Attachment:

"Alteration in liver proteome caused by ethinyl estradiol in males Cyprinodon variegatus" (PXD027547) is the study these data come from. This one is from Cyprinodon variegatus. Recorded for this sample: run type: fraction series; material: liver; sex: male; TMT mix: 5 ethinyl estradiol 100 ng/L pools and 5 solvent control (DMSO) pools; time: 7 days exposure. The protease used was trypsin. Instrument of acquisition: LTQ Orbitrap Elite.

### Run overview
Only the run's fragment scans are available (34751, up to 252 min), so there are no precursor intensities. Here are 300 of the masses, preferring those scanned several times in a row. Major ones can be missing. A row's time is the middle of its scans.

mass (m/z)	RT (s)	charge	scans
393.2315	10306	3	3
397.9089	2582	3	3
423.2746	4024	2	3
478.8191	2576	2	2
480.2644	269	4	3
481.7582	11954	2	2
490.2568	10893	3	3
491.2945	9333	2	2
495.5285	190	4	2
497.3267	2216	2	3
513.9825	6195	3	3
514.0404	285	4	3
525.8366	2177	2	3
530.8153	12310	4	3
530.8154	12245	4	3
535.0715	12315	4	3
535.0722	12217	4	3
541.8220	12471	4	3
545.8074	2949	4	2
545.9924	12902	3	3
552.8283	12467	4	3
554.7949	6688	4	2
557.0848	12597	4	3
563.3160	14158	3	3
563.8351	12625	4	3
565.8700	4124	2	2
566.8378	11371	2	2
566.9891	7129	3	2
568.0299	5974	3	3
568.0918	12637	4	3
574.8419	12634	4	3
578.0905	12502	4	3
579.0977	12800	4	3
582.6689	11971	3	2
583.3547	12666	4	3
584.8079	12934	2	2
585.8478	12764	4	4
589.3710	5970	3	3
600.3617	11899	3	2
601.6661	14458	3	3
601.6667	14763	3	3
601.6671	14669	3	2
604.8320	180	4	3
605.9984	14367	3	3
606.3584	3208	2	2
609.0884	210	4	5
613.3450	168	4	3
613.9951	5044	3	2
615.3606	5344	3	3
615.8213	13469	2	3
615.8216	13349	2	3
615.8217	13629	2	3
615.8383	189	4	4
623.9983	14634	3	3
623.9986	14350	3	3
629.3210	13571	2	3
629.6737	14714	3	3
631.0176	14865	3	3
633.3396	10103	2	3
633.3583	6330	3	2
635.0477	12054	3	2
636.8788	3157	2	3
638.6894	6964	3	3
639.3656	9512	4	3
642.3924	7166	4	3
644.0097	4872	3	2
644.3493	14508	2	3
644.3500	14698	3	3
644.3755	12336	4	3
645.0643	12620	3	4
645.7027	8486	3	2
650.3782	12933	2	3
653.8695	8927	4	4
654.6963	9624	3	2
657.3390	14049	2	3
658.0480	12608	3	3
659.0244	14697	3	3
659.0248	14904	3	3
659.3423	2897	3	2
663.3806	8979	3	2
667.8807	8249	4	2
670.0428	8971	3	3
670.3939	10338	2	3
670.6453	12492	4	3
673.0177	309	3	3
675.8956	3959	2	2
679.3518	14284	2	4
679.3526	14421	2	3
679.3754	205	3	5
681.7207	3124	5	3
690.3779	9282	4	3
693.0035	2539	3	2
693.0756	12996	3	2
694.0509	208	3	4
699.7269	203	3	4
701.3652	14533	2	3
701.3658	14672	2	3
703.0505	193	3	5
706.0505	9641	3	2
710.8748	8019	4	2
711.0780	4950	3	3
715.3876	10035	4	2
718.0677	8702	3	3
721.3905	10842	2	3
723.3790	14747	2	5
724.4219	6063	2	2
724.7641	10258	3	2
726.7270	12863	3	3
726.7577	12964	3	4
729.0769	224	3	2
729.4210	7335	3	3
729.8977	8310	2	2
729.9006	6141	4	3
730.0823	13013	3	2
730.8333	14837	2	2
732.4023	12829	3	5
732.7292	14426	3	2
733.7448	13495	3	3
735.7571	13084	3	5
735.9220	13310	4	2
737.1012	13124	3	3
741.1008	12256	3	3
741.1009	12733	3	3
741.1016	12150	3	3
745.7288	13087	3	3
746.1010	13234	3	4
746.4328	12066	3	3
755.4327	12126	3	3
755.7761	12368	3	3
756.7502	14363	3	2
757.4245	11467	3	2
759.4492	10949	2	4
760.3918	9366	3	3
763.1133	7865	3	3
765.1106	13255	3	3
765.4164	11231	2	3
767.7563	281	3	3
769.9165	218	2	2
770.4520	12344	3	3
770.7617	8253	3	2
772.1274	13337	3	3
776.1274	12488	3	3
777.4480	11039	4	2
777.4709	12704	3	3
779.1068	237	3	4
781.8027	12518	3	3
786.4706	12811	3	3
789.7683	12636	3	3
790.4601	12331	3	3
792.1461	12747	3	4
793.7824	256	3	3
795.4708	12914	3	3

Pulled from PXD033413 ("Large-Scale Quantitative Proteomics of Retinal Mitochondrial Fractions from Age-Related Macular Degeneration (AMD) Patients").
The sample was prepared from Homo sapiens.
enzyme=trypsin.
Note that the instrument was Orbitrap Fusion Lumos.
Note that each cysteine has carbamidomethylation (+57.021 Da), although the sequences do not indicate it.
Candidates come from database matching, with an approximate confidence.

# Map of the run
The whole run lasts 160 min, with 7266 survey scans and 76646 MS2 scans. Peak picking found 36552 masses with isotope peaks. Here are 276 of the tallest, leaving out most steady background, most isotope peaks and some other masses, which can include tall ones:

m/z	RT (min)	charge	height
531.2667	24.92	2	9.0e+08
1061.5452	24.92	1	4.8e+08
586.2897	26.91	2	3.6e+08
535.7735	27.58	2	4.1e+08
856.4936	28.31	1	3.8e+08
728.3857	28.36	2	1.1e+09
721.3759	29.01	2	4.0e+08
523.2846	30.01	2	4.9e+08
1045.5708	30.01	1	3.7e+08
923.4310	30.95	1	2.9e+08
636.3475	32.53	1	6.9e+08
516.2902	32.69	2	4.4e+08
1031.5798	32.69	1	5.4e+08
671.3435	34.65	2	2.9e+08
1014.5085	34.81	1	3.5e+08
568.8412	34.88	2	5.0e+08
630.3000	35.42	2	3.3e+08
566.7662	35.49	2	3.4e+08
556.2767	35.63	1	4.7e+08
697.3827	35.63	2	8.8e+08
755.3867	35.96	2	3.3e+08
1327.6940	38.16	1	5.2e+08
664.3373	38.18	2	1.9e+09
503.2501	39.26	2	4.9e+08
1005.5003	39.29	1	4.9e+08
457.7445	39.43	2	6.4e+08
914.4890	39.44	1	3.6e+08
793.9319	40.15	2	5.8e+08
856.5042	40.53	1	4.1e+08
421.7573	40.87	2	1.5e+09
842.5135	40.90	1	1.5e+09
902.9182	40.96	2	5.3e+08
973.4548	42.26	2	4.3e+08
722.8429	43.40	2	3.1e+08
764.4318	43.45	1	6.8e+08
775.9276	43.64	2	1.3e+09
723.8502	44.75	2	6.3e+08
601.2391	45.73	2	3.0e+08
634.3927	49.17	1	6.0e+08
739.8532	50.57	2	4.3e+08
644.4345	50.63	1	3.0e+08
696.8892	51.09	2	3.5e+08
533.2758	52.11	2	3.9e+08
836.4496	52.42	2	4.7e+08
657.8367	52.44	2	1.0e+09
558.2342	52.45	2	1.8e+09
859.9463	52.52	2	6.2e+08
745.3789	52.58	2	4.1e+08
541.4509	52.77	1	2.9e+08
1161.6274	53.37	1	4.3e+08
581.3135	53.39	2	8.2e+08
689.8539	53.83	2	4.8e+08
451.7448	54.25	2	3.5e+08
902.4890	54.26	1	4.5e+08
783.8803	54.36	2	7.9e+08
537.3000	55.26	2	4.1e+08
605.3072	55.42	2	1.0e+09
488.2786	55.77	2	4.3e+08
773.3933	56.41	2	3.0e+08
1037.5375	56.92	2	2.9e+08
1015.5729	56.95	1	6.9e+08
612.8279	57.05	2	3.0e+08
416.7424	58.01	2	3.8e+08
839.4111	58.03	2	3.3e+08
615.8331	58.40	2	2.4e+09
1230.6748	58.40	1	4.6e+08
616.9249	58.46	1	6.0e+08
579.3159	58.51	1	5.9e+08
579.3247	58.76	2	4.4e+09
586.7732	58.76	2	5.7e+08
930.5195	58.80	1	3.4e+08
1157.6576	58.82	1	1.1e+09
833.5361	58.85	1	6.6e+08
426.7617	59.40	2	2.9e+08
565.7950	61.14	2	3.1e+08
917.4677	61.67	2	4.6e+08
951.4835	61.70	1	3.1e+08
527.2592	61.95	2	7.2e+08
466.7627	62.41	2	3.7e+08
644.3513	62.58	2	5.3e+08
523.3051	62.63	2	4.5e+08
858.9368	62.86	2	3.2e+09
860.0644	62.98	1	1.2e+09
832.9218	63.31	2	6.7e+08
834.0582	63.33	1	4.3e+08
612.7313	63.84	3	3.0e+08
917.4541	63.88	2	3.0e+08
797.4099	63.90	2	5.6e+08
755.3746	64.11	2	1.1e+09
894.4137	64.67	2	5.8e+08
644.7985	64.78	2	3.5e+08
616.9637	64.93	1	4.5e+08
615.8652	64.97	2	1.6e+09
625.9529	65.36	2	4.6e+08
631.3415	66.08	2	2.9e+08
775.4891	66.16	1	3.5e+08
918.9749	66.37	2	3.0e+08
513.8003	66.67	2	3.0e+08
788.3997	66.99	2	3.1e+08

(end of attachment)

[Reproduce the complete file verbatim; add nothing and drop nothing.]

"Alteration in liver proteome caused by ethinyl estradiol in males Cyprinodon variegatus" (PXD027547) is the study these data come from. This one is from Cyprinodon variegatus. Recorded for this sample: run type: fraction series; material: liver; sex: male; TMT mix: 5 ethinyl estradiol 100 ng/L pools and 5 solvent control (DMSO) pools; time: 7 days exposure. The protease used was trypsin. Instrument of acquisition: LTQ Orbitrap Elite.

### Run overview
Only the run's fragment scans are available (34751, up to 252 min), so there are no precursor intensities. Here are 300 of the masses, preferring those scanned several times in a row. Major ones can be missing. A row's time is the middle of its scans.

mass (m/z)	RT (s)	charge	scans
393.2315	10306	3	3
397.9089	2582	3	3
423.2746	4024	2	3
478.8191	2576	2	2
480.2644	269	4	3
481.7582	11954	2	2
490.2568	10893	3	3
491.2945	9333	2	2
495.5285	190	4	2
497.3267	2216	2	3
513.9825	6195	3	3
514.0404	285	4	3
525.8366	2177	2	3
530.8153	12310	4	3
530.8154	12245	4	3
535.0715	12315	4	3
535.0722	12217	4	3
541.8220	12471	4	3
545.8074	2949	4	2
545.9924	12902	3	3
552.8283	12467	4	3
554.7949	6688	4	2
557.0848	12597	4	3
563.3160	14158	3	3
563.8351	12625	4	3
565.8700	4124	2	2
566.8378	11371	2	2
566.9891	7129	3	2
568.0299	5974	3	3
568.0918	12637	4	3
574.8419	12634	4	3
578.0905	12502	4	3
579.0977	12800	4	3
582.6689	11971	3	2
583.3547	12666	4	3
584.8079	12934	2	2
585.8478	12764	4	4
589.3710	5970	3	3
600.3617	11899	3	2
601.6661	14458	3	3
601.6667	14763	3	3
601.6671	14669	3	2
604.8320	180	4	3
605.9984	14367	3	3
606.3584	3208	2	2
609.0884	210	4	5
613.3450	168	4	3
613.9951	5044	3	2
615.3606	5344	3	3
615.8213	13469	2	3
615.8216	13349	2	3
615.8217	13629	2	3
615.8383	189	4	4
623.9983	14634	3	3
623.9986	14350	3	3
629.3210	13571	2	3
629.6737	14714	3	3
631.0176	14865	3	3
633.3396	10103	2	3
633.3583	6330	3	2
635.0477	12054	3	2
636.8788	3157	2	3
638.6894	6964	3	3
639.3656	9512	4	3
642.3924	7166	4	3
644.0097	4872	3	2
644.3493	14508	2	3
644.3500	14698	3	3
644.3755	12336	4	3
645.0643	12620	3	4
645.7027	8486	3	2
650.3782	12933	2	3
653.8695	8927	4	4
654.6963	9624	3	2
657.3390	14049	2	3
658.0480	12608	3	3
659.0244	14697	3	3
659.0248	14904	3	3
659.3423	2897	3	2
663.3806	8979	3	2
667.8807	8249	4	2
670.0428	8971	3	3
670.3939	10338	2	3
670.6453	12492	4	3
673.0177	309	3	3
675.8956	3959	2	2
679.3518	14284	2	4
679.3526	14421	2	3
679.3754	205	3	5
681.7207	3124	5	3
690.3779	9282	4	3
693.0035	2539	3	2
693.0756	12996	3	2
694.0509	208	3	4
699.7269	203	3	4
701.3652	14533	2	3
701.3658	14672	2	3
703.0505	193	3	5
706.0505	9641	3	2
710.8748	8019	4	2
711.0780	4950	3	3
715.3876	10035	4	2
718.0677	8702	3	3
721.3905	10842	2	3
723.3790	14747	2	5
724.4219	6063	2	2
724.7641	10258	3	2
726.7270	12863	3	3
726.7577	12964	3	4
729.0769	224	3	2
729.4210	7335	3	3
729.8977	8310	2	2
729.9006	6141	4	3
730.0823	13013	3	2
730.8333	14837	2	2
732.4023	12829	3	5
732.7292	14426	3	2
733.7448	13495	3	3
735.7571	13084	3	5
735.9220	13310	4	2
737.1012	13124	3	3
741.1008	12256	3	3
741.1009	12733	3	3
741.1016	12150	3	3
745.7288	13087	3	3
746.1010	13234	3	4
746.4328	12066	3	3
755.4327	12126	3	3
755.7761	12368	3	3
756.7502	14363	3	2
757.4245	11467	3	2
759.4492	10949	2	4
760.3918	9366	3	3
763.1133	7865	3	3
765.1106	13255	3	3
765.4164	11231	2	3
767.7563	281	3	3
769.9165	218	2	2
770.4520	12344	3	3
770.7617	8253	3	2
772.1274	13337	3	3
776.1274	12488	3	3
777.4480	11039	4	2
777.4709	12704	3	3
779.1068	237	3	4
781.8027	12518	3	3
786.4706	12811	3	3
789.7683	12636	3	3
790.4601	12331	3	3
792.1461	12747	3	4
793.7824	256	3	3
795.4708	12914	3	3

Pulled from PXD033413 ("Large-Scale Quantitative Proteomics of Retinal Mitochondrial Fractions from Age-Related Macular Degeneration (AMD) Patients").
The sample was prepared from Homo sapiens.
enzyme=trypsin.
Note that the instrument was Orbitrap Fusion Lumos.
Note that each cysteine has carbamidomethylation (+57.021 Da), although the sequences do not indicate it.
Candidates come from database matching, with an approximate confidence.

# Map of the run
The whole run lasts 160 min, with 7266 survey scans and 76646 MS2 scans. Peak picking found 36552 masses with isotope peaks. Here are 276 of the tallest, leaving out most steady background, most isotope peaks and some other masses, which can include tall ones:

m/z	RT (min)	charge	height
531.2667	24.92	2	9.0e+08
1061.5452	24.92	1	4.8e+08
586.2897	26.91	2	3.6e+08
535.7735	27.58	2	4.1e+08
856.4936	28.31	1	3.8e+08
728.3857	28.36	2	1.1e+09
721.3759	29.01	2	4.0e+08
523.2846	30.01	2	4.9e+08
1045.5708	30.01	1	3.7e+08
923.4310	30.95	1	2.9e+08
636.3475	32.53	1	6.9e+08
516.2902	32.69	2	4.4e+08
1031.5798	32.69	1	5.4e+08
671.3435	34.65	2	2.9e+08
1014.5085	34.81	1	3.5e+08
568.8412	34.88	2	5.0e+08
630.3000	35.42	2	3.3e+08
566.7662	35.49	2	3.4e+08
556.2767	35.63	1	4.7e+08
697.3827	35.63	2	8.8e+08
755.3867	35.96	2	3.3e+08
1327.6940	38.16	1	5.2e+08
664.3373	38.18	2	1.9e+09
503.2501	39.26	2	4.9e+08
1005.5003	39.29	1	4.9e+08
457.7445	39.43	2	6.4e+08
914.4890	39.44	1	3.6e+08
793.9319	40.15	2	5.8e+08
856.5042	40.53	1	4.1e+08
421.7573	40.87	2	1.5e+09
842.5135	40.90	1	1.5e+09
902.9182	40.96	2	5.3e+08
973.4548	42.26	2	4.3e+08
722.8429	43.40	2	3.1e+08
764.4318	43.45	1	6.8e+08
775.9276	43.64	2	1.3e+09
723.8502	44.75	2	6.3e+08
601.2391	45.73	2	3.0e+08
634.3927	49.17	1	6.0e+08
739.8532	50.57	2	4.3e+08
644.4345	50.63	1	3.0e+08
696.8892	51.09	2	3.5e+08
533.2758	52.11	2	3.9e+08
836.4496	52.42	2	4.7e+08
657.8367	52.44	2	1.0e+09
558.2342	52.45	2	1.8e+09
859.9463	52.52	2	6.2e+08
745.3789	52.58	2	4.1e+08
541.4509	52.77	1	2.9e+08
1161.6274	53.37	1	4.3e+08
581.3135	53.39	2	8.2e+08
689.8539	53.83	2	4.8e+08
451.7448	54.25	2	3.5e+08
902.4890	54.26	1	4.5e+08
783.8803	54.36	2	7.9e+08
537.3000	55.26	2	4.1e+08
605.3072	55.42	2	1.0e+09
488.2786	55.77	2	4.3e+08
773.3933	56.41	2	3.0e+08
1037.5375	56.92	2	2.9e+08
1015.5729	56.95	1	6.9e+08
612.8279	57.05	2	3.0e+08
416.7424	58.01	2	3.8e+08
839.4111	58.03	2	3.3e+08
615.8331	58.40	2	2.4e+09
1230.6748	58.40	1	4.6e+08
616.9249	58.46	1	6.0e+08
579.3159	58.51	1	5.9e+08
579.3247	58.76	2	4.4e+09
586.7732	58.76	2	5.7e+08
930.5195	58.80	1	3.4e+08
1157.6576	58.82	1	1.1e+09
833.5361	58.85	1	6.6e+08
426.7617	59.40	2	2.9e+08
565.7950	61.14	2	3.1e+08
917.4677	61.67	2	4.6e+08
951.4835	61.70	1	3.1e+08
527.2592	61.95	2	7.2e+08
466.7627	62.41	2	3.7e+08
644.3513	62.58	2	5.3e+08
523.3051	62.63	2	4.5e+08
858.9368	62.86	2	3.2e+09
860.0644	62.98	1	1.2e+09
832.9218	63.31	2	6.7e+08
834.0582	63.33	1	4.3e+08
612.7313	63.84	3	3.0e+08
917.4541	63.88	2	3.0e+08
797.4099	63.90	2	5.6e+08
755.3746	64.11	2	1.1e+09
894.4137	64.67	2	5.8e+08
644.7985	64.78	2	3.5e+08
616.9637	64.93	1	4.5e+08
615.8652	64.97	2	1.6e+09
625.9529	65.36	2	4.6e+08
631.3415	66.08	2	2.9e+08
775.4891	66.16	1	3.5e+08
918.9749	66.37	2	3.0e+08
513.8003	66.67	2	3.0e+08
788.3997	66.99	2	3.1e+08